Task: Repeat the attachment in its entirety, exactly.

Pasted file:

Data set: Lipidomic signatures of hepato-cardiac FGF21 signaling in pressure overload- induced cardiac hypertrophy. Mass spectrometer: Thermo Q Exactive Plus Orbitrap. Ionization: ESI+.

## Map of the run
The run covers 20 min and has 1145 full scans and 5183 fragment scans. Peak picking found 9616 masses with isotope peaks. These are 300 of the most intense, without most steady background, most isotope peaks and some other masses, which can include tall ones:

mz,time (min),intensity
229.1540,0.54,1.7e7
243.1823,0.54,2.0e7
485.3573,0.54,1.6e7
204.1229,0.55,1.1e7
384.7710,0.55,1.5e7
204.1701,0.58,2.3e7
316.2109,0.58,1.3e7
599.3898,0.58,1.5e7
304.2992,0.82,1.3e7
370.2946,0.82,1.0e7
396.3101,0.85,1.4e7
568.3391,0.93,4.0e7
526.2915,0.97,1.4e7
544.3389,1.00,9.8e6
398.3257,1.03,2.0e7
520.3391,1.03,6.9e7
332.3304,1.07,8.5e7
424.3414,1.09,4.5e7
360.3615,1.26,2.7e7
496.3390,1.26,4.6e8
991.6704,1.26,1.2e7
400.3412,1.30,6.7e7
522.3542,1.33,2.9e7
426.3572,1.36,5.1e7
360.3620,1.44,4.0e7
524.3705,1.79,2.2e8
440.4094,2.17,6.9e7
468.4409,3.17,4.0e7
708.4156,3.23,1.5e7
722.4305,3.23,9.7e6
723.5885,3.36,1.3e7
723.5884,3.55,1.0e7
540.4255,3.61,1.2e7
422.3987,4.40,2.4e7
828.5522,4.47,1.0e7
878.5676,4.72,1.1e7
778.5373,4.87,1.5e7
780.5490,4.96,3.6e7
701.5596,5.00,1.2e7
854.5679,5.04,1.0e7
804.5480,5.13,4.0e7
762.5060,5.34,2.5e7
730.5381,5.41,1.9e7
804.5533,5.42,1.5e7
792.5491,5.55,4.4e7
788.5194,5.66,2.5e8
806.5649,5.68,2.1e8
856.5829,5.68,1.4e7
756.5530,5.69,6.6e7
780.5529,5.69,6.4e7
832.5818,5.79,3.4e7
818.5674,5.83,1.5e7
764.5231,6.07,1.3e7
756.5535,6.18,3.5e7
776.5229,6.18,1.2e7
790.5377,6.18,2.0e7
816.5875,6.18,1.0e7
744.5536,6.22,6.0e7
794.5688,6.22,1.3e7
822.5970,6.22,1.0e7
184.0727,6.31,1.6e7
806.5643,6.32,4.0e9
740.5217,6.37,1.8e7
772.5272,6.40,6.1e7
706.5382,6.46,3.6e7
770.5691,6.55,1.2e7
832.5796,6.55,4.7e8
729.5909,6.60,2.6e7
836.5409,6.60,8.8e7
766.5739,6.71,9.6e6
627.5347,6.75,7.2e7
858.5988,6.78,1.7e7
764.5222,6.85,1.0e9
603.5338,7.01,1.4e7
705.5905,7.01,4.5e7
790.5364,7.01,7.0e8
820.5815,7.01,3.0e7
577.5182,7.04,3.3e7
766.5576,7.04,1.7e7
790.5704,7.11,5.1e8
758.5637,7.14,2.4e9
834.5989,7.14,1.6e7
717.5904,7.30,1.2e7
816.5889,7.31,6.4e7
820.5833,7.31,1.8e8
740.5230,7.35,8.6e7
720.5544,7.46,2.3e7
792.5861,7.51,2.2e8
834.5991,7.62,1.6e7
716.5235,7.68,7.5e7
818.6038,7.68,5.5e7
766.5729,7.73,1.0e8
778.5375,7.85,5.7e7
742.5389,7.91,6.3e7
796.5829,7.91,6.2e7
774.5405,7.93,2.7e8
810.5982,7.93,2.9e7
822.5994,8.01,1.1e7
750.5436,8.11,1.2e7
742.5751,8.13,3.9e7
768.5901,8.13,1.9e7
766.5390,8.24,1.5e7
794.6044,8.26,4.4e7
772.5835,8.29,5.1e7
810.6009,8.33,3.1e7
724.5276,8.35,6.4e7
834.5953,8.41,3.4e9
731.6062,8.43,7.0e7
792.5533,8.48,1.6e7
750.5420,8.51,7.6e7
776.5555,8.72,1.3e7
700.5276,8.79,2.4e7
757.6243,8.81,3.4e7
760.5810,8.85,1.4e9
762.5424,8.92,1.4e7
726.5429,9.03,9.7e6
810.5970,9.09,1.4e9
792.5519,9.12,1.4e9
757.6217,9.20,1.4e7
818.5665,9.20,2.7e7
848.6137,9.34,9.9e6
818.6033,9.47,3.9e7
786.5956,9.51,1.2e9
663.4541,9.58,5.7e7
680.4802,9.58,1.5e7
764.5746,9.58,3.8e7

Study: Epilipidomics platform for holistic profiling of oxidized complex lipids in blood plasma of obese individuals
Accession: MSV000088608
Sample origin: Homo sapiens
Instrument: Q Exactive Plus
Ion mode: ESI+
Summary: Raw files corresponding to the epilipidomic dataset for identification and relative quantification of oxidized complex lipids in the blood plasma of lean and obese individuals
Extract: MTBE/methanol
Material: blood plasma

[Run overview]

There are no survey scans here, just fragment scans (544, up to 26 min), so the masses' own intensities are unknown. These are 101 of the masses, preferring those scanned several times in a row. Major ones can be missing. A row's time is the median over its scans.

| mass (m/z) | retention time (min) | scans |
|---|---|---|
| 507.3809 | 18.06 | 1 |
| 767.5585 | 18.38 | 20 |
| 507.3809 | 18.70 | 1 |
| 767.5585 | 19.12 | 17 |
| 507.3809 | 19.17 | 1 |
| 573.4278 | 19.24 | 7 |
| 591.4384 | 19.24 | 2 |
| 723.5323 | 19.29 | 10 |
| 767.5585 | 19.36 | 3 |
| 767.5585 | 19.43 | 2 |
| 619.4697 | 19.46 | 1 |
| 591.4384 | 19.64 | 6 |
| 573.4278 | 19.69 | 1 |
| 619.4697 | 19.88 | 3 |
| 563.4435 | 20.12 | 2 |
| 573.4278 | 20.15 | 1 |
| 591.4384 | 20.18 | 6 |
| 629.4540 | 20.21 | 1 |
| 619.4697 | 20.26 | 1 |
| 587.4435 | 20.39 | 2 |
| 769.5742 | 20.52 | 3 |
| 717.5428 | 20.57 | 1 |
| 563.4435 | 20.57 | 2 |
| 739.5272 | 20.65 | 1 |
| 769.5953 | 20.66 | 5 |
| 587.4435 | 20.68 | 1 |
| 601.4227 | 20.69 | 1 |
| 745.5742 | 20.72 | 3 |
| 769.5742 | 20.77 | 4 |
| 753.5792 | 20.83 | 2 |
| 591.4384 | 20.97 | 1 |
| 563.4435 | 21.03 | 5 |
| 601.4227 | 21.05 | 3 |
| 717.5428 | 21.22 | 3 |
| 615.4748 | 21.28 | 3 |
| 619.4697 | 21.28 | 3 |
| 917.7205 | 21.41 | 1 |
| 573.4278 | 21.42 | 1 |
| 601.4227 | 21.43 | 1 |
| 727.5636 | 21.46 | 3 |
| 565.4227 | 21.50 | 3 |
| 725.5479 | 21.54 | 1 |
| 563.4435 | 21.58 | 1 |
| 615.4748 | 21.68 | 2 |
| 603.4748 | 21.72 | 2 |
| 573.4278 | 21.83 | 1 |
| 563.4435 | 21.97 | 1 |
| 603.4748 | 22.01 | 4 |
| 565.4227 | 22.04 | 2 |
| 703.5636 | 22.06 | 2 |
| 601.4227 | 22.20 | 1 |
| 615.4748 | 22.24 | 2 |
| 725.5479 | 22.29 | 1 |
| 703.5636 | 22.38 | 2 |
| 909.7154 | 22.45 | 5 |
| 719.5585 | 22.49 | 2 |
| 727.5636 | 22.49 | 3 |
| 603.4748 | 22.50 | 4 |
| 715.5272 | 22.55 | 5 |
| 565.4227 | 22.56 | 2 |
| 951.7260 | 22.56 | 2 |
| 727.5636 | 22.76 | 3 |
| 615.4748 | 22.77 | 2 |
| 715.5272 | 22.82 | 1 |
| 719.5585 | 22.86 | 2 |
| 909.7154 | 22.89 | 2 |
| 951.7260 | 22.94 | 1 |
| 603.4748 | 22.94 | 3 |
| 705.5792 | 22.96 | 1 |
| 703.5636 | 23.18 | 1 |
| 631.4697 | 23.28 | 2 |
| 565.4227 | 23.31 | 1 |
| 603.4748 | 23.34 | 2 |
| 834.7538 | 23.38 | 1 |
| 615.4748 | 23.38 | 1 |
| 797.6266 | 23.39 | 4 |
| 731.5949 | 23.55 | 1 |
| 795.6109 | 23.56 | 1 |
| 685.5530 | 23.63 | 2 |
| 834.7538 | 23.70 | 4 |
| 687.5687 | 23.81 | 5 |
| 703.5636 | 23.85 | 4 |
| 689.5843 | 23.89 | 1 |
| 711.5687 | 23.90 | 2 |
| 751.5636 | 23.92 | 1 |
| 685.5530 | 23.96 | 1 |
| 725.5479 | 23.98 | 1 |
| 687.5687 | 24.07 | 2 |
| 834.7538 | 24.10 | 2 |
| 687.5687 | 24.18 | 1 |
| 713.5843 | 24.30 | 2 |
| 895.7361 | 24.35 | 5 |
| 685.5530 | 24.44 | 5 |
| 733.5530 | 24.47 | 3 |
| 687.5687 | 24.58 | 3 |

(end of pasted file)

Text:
Data set: Lipidomic signatures of hepato-cardiac FGF21 signaling in pressure overload- induced cardiac hypertrophy. Mass spectrometer: Thermo Q Exactive Plus Orbitrap. Ionization: ESI+.

## Map of the run
The run covers 20 min and has 1145 full scans and 5183 fragment scans. Peak picking found 9616 masses with isotope peaks. These are 300 of the most intense, without most steady background, most isotope peaks and some other masses, which can include tall ones:

mz,time (min),intensity
229.1540,0.54,1.7e7
243.1823,0.54,2.0e7
485.3573,0.54,1.6e7
204.1229,0.55,1.1e7
384.7710,0.55,1.5e7
204.1701,0.58,2.3e7
316.2109,0.58,1.3e7
599.3898,0.58,1.5e7
304.2992,0.82,1.3e7
370.2946,0.82,1.0e7
396.3101,0.85,1.4e7
568.3391,0.93,4.0e7
526.2915,0.97,1.4e7
544.3389,1.00,9.8e6
398.3257,1.03,2.0e7
520.3391,1.03,6.9e7
332.3304,1.07,8.5e7
424.3414,1.09,4.5e7
360.3615,1.26,2.7e7
496.3390,1.26,4.6e8
991.6704,1.26,1.2e7
400.3412,1.30,6.7e7
522.3542,1.33,2.9e7
426.3572,1.36,5.1e7
360.3620,1.44,4.0e7
524.3705,1.79,2.2e8
440.4094,2.17,6.9e7
468.4409,3.17,4.0e7
708.4156,3.23,1.5e7
722.4305,3.23,9.7e6
723.5885,3.36,1.3e7
723.5884,3.55,1.0e7
540.4255,3.61,1.2e7
422.3987,4.40,2.4e7
828.5522,4.47,1.0e7
878.5676,4.72,1.1e7
778.5373,4.87,1.5e7
780.5490,4.96,3.6e7
701.5596,5.00,1.2e7
854.5679,5.04,1.0e7
804.5480,5.13,4.0e7
762.5060,5.34,2.5e7
730.5381,5.41,1.9e7
804.5533,5.42,1.5e7
792.5491,5.55,4.4e7
788.5194,5.66,2.5e8
806.5649,5.68,2.1e8
856.5829,5.68,1.4e7
756.5530,5.69,6.6e7
780.5529,5.69,6.4e7
832.5818,5.79,3.4e7
818.5674,5.83,1.5e7
764.5231,6.07,1.3e7
756.5535,6.18,3.5e7
776.5229,6.18,1.2e7
790.5377,6.18,2.0e7
816.5875,6.18,1.0e7
744.5536,6.22,6.0e7
794.5688,6.22,1.3e7
822.5970,6.22,1.0e7
184.0727,6.31,1.6e7
806.5643,6.32,4.0e9
740.5217,6.37,1.8e7
772.5272,6.40,6.1e7
706.5382,6.46,3.6e7
770.5691,6.55,1.2e7
832.5796,6.55,4.7e8
729.5909,6.60,2.6e7
836.5409,6.60,8.8e7
766.5739,6.71,9.6e6
627.5347,6.75,7.2e7
858.5988,6.78,1.7e7
764.5222,6.85,1.0e9
603.5338,7.01,1.4e7
705.5905,7.01,4.5e7
790.5364,7.01,7.0e8
820.5815,7.01,3.0e7
577.5182,7.04,3.3e7
766.5576,7.04,1.7e7
790.5704,7.11,5.1e8
758.5637,7.14,2.4e9
834.5989,7.14,1.6e7
717.5904,7.30,1.2e7
816.5889,7.31,6.4e7
820.5833,7.31,1.8e8
740.5230,7.35,8.6e7
720.5544,7.46,2.3e7
792.5861,7.51,2.2e8
834.5991,7.62,1.6e7
716.5235,7.68,7.5e7
818.6038,7.68,5.5e7
766.5729,7.73,1.0e8
778.5375,7.85,5.7e7
742.5389,7.91,6.3e7
796.5829,7.91,6.2e7
774.5405,7.93,2.7e8
810.5982,7.93,2.9e7
822.5994,8.01,1.1e7
750.5436,8.11,1.2e7
742.5751,8.13,3.9e7
768.5901,8.13,1.9e7
766.5390,8.24,1.5e7
794.6044,8.26,4.4e7
772.5835,8.29,5.1e7
810.6009,8.33,3.1e7
724.5276,8.35,6.4e7
834.5953,8.41,3.4e9
731.6062,8.43,7.0e7
792.5533,8.48,1.6e7
750.5420,8.51,7.6e7
776.5555,8.72,1.3e7
700.5276,8.79,2.4e7
757.6243,8.81,3.4e7
760.5810,8.85,1.4e9
762.5424,8.92,1.4e7
726.5429,9.03,9.7e6
810.5970,9.09,1.4e9
792.5519,9.12,1.4e9
757.6217,9.20,1.4e7
818.5665,9.20,2.7e7
848.6137,9.34,9.9e6
818.6033,9.47,3.9e7
786.5956,9.51,1.2e9
663.4541,9.58,5.7e7
680.4802,9.58,1.5e7
764.5746,9.58,3.8e7

Study: Epilipidomics platform for holistic profiling of oxidized complex lipids in blood plasma of obese individuals
Accession: MSV000088608
Sample origin: Homo sapiens
Instrument: Q Exactive Plus
Ion mode: ESI+
Summary: Raw files corresponding to the epilipidomic dataset for identification and relative quantification of oxidized complex lipids in the blood plasma of lean and obese individuals
Extract: MTBE/methanol
Material: blood plasma

[Run overview]

There are no survey scans here, just fragment scans (544, up to 26 min), so the masses' own intensities are unknown. These are 101 of the masses, preferring those scanned several times in a row. Major ones can be missing. A row's time is the median over its scans.

| mass (m/z) | retention time (min) | scans |
|---|---|---|
| 507.3809 | 18.06 | 1 |
| 767.5585 | 18.38 | 20 |
| 507.3809 | 18.70 | 1 |
| 767.5585 | 19.12 | 17 |
| 507.3809 | 19.17 | 1 |
| 573.4278 | 19.24 | 7 |
| 591.4384 | 19.24 | 2 |
| 723.5323 | 19.29 | 10 |
| 767.5585 | 19.36 | 3 |
| 767.5585 | 19.43 | 2 |
| 619.4697 | 19.46 | 1 |
| 591.4384 | 19.64 | 6 |
| 573.4278 | 19.69 | 1 |
| 619.4697 | 19.88 | 3 |
| 563.4435 | 20.12 | 2 |
| 573.4278 | 20.15 | 1 |
| 591.4384 | 20.18 | 6 |
| 629.4540 | 20.21 | 1 |
| 619.4697 | 20.26 | 1 |
| 587.4435 | 20.39 | 2 |
| 769.5742 | 20.52 | 3 |
| 717.5428 | 20.57 | 1 |
| 563.4435 | 20.57 | 2 |
| 739.5272 | 20.65 | 1 |
| 769.5953 | 20.66 | 5 |
| 587.4435 | 20.68 | 1 |
| 601.4227 | 20.69 | 1 |
| 745.5742 | 20.72 | 3 |
| 769.5742 | 20.77 | 4 |
| 753.5792 | 20.83 | 2 |
| 591.4384 | 20.97 | 1 |
| 563.4435 | 21.03 | 5 |
| 601.4227 | 21.05 | 3 |
| 717.5428 | 21.22 | 3 |
| 615.4748 | 21.28 | 3 |
| 619.4697 | 21.28 | 3 |
| 917.7205 | 21.41 | 1 |
| 573.4278 | 21.42 | 1 |
| 601.4227 | 21.43 | 1 |
| 727.5636 | 21.46 | 3 |
| 565.4227 | 21.50 | 3 |
| 725.5479 | 21.54 | 1 |
| 563.4435 | 21.58 | 1 |
| 615.4748 | 21.68 | 2 |
| 603.4748 | 21.72 | 2 |
| 573.4278 | 21.83 | 1 |
| 563.4435 | 21.97 | 1 |
| 603.4748 | 22.01 | 4 |
| 565.4227 | 22.04 | 2 |
| 703.5636 | 22.06 | 2 |
| 601.4227 | 22.20 | 1 |
| 615.4748 | 22.24 | 2 |
| 725.5479 | 22.29 | 1 |
| 703.5636 | 22.38 | 2 |
| 909.7154 | 22.45 | 5 |
| 719.5585 | 22.49 | 2 |
| 727.5636 | 22.49 | 3 |
| 603.4748 | 22.50 | 4 |
| 715.5272 | 22.55 | 5 |
| 565.4227 | 22.56 | 2 |
| 951.7260 | 22.56 | 2 |
| 727.5636 | 22.76 | 3 |
| 615.4748 | 22.77 | 2 |
| 715.5272 | 22.82 | 1 |
| 719.5585 | 22.86 | 2 |
| 909.7154 | 22.89 | 2 |
| 951.7260 | 22.94 | 1 |
| 603.4748 | 22.94 | 3 |
| 705.5792 | 22.96 | 1 |
| 703.5636 | 23.18 | 1 |
| 631.4697 | 23.28 | 2 |
| 565.4227 | 23.31 | 1 |
| 603.4748 | 23.34 | 2 |
| 834.7538 | 23.38 | 1 |
| 615.4748 | 23.38 | 1 |
| 797.6266 | 23.39 | 4 |
| 731.5949 | 23.55 | 1 |
| 795.6109 | 23.56 | 1 |
| 685.5530 | 23.63 | 2 |
| 834.7538 | 23.70 | 4 |
| 687.5687 | 23.81 | 5 |
| 703.5636 | 23.85 | 4 |
| 689.5843 | 23.89 | 1 |
| 711.5687 | 23.90 | 2 |
| 751.5636 | 23.92 | 1 |
| 685.5530 | 23.96 | 1 |
| 725.5479 | 23.98 | 1 |
| 687.5687 | 24.07 | 2 |
| 834.7538 | 24.10 | 2 |
| 687.5687 | 24.18 | 1 |
| 713.5843 | 24.30 | 2 |
| 895.7361 | 24.35 | 5 |
| 685.5530 | 24.44 | 5 |
| 733.5530 | 24.47 | 3 |
| 687.5687 | 24.58 | 3 |